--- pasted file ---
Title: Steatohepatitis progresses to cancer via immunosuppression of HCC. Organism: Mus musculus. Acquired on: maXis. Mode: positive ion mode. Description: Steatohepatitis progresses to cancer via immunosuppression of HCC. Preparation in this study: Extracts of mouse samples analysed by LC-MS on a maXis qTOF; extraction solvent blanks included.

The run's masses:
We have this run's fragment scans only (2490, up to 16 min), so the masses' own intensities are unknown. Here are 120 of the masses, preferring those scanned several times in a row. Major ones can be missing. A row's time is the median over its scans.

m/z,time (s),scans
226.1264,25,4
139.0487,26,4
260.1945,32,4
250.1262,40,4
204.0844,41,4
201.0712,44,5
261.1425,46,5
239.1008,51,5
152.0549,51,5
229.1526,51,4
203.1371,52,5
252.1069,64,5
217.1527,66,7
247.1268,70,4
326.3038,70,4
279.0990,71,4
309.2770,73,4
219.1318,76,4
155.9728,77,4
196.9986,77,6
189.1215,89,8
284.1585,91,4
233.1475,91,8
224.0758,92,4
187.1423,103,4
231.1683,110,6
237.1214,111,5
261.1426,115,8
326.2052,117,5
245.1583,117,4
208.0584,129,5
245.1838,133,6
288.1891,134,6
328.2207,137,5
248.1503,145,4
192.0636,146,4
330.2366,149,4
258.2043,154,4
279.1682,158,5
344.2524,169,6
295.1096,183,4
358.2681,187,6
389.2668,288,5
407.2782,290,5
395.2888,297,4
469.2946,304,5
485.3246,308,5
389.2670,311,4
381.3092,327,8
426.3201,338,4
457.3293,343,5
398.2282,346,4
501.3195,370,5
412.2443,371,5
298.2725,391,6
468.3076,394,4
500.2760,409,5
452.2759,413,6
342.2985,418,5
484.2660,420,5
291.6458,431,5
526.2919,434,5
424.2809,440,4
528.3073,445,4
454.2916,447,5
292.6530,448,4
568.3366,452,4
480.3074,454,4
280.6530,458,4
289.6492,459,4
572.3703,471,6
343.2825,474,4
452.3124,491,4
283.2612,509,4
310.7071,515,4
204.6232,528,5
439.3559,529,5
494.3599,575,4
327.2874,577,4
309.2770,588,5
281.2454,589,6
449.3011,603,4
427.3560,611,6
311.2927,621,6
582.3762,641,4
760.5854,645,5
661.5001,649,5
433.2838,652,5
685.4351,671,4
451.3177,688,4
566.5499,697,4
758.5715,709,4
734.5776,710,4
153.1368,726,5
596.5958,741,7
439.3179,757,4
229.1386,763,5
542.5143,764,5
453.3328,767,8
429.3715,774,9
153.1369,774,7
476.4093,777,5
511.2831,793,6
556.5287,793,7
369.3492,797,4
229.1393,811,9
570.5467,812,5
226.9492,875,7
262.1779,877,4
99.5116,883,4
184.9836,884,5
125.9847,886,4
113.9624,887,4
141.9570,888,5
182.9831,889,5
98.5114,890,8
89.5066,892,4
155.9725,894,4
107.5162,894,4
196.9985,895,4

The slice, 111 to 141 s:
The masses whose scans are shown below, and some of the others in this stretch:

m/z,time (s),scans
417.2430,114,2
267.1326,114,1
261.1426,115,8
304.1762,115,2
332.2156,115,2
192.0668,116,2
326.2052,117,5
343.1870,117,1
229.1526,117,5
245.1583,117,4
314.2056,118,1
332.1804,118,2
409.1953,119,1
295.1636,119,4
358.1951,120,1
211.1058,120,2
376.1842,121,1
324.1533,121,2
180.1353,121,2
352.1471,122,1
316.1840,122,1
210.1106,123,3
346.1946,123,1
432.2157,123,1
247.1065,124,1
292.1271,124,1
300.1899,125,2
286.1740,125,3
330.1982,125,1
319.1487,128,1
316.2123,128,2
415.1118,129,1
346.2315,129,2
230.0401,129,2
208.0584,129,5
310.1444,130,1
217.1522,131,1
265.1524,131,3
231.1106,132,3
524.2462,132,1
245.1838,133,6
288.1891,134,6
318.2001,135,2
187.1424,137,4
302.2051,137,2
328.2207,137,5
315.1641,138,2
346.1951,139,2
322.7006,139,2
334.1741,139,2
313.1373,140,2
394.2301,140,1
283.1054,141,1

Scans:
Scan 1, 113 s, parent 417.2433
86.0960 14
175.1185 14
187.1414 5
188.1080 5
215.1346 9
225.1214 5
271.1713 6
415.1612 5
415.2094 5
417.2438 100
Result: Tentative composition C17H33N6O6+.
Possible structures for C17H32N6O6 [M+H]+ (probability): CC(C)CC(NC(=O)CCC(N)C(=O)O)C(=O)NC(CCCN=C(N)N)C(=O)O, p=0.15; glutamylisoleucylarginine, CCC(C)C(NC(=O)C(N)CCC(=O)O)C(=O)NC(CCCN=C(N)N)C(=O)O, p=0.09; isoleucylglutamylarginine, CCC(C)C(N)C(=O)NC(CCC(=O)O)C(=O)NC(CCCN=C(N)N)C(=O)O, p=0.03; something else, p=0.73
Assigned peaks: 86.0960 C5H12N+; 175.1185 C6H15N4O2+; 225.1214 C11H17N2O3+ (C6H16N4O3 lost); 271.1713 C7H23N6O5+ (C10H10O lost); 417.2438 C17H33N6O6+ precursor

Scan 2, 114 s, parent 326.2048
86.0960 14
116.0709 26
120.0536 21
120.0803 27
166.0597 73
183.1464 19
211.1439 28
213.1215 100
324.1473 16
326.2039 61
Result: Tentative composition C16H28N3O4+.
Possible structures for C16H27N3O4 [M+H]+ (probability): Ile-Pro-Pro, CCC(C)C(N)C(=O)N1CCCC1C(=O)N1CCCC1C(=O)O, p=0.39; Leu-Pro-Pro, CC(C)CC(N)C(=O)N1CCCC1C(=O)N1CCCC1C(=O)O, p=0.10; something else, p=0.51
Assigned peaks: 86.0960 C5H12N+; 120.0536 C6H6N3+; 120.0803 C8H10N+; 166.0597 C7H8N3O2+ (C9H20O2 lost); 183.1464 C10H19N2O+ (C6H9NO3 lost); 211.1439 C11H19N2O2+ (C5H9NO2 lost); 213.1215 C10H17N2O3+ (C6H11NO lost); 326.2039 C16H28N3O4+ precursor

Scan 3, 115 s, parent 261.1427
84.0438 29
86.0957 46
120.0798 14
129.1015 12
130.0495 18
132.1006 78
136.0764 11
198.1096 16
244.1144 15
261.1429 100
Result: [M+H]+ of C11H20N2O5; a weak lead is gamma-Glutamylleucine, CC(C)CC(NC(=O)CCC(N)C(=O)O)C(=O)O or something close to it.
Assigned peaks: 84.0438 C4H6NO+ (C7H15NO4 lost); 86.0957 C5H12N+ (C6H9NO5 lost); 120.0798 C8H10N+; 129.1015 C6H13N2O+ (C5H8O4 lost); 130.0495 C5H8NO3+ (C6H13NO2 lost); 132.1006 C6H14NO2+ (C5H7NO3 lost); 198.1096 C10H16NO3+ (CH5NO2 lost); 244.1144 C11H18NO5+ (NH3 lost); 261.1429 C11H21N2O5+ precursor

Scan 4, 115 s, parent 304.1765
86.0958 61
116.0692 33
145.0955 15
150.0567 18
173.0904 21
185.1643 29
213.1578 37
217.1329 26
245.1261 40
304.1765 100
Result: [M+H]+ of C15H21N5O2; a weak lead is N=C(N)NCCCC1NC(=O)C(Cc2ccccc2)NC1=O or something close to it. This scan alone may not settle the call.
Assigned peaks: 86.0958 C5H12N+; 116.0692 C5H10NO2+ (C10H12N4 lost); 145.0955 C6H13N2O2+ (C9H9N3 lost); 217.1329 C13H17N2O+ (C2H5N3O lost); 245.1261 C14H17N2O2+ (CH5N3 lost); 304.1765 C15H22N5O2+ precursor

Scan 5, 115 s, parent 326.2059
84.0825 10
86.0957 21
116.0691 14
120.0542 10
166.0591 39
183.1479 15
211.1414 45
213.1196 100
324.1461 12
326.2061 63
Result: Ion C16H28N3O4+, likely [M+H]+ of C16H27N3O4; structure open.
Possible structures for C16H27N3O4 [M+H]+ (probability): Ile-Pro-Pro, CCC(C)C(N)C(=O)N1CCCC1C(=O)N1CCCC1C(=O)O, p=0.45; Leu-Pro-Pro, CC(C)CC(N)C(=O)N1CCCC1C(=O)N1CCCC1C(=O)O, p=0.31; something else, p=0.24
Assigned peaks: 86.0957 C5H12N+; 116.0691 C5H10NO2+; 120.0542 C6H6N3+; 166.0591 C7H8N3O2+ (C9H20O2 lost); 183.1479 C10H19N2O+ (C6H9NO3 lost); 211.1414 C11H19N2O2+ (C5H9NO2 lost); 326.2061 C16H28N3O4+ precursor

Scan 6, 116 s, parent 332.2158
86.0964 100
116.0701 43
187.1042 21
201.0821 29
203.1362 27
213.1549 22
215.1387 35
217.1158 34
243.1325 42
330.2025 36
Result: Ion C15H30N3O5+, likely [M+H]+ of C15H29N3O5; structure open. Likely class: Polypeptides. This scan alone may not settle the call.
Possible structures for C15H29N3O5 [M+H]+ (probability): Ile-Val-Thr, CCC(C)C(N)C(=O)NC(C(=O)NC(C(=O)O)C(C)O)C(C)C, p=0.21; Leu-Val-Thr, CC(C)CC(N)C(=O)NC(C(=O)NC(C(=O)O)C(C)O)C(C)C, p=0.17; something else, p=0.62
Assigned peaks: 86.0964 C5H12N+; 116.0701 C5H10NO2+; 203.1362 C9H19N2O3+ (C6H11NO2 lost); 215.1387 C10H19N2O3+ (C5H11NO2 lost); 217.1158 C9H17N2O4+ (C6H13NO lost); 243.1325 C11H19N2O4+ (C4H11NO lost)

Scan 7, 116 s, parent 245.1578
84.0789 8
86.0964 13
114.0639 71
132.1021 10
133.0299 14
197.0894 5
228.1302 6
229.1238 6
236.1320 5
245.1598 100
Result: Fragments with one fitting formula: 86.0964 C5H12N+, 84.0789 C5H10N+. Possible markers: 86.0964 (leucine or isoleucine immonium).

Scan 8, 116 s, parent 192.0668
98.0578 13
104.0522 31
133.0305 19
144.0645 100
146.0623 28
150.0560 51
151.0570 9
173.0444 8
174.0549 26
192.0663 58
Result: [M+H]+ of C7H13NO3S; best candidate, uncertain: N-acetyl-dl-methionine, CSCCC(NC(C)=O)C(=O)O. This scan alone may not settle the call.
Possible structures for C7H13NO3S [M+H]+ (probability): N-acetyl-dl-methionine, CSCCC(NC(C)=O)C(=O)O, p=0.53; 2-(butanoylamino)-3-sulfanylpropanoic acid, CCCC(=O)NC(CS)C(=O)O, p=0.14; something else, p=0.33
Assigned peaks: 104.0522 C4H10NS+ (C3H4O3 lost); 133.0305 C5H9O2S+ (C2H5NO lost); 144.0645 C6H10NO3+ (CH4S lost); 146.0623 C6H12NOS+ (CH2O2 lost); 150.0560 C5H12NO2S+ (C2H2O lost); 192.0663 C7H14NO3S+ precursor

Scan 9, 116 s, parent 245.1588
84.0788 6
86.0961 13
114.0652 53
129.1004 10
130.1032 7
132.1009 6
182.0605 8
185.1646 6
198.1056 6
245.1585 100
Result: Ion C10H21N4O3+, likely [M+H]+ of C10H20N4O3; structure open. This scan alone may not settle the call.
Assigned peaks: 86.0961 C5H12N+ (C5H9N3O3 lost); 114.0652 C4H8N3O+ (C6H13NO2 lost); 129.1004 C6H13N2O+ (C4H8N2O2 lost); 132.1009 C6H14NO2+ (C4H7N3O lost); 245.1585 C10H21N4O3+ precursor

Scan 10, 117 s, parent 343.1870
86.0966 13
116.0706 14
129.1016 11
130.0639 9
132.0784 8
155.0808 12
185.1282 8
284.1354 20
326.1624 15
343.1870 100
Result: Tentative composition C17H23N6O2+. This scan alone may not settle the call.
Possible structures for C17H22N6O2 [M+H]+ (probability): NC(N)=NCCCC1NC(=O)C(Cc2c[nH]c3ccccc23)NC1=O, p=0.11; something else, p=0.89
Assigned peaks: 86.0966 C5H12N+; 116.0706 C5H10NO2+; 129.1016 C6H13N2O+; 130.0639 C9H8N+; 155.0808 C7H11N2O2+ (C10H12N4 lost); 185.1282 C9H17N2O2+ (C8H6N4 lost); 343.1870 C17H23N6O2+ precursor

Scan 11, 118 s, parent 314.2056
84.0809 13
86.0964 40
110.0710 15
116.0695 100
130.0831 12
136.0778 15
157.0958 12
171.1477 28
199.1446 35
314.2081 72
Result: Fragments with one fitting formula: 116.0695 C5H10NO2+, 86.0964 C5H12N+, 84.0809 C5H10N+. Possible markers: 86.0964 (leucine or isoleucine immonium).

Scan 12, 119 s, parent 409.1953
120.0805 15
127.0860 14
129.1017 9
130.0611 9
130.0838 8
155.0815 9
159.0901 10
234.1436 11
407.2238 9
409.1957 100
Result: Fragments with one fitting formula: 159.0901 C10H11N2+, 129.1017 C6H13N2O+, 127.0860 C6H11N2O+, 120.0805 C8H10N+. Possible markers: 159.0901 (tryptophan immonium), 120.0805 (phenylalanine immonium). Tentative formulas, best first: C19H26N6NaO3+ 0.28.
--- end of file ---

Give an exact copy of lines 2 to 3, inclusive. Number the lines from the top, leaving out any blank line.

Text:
The run's masses:
We have this run's fragment scans only (2490, up to 16 min), so the masses' own intensities are unknown. Here are 120 of the masses, preferring those scanned several times in a row. Major ones can be missing. A row's time is the median over its scans.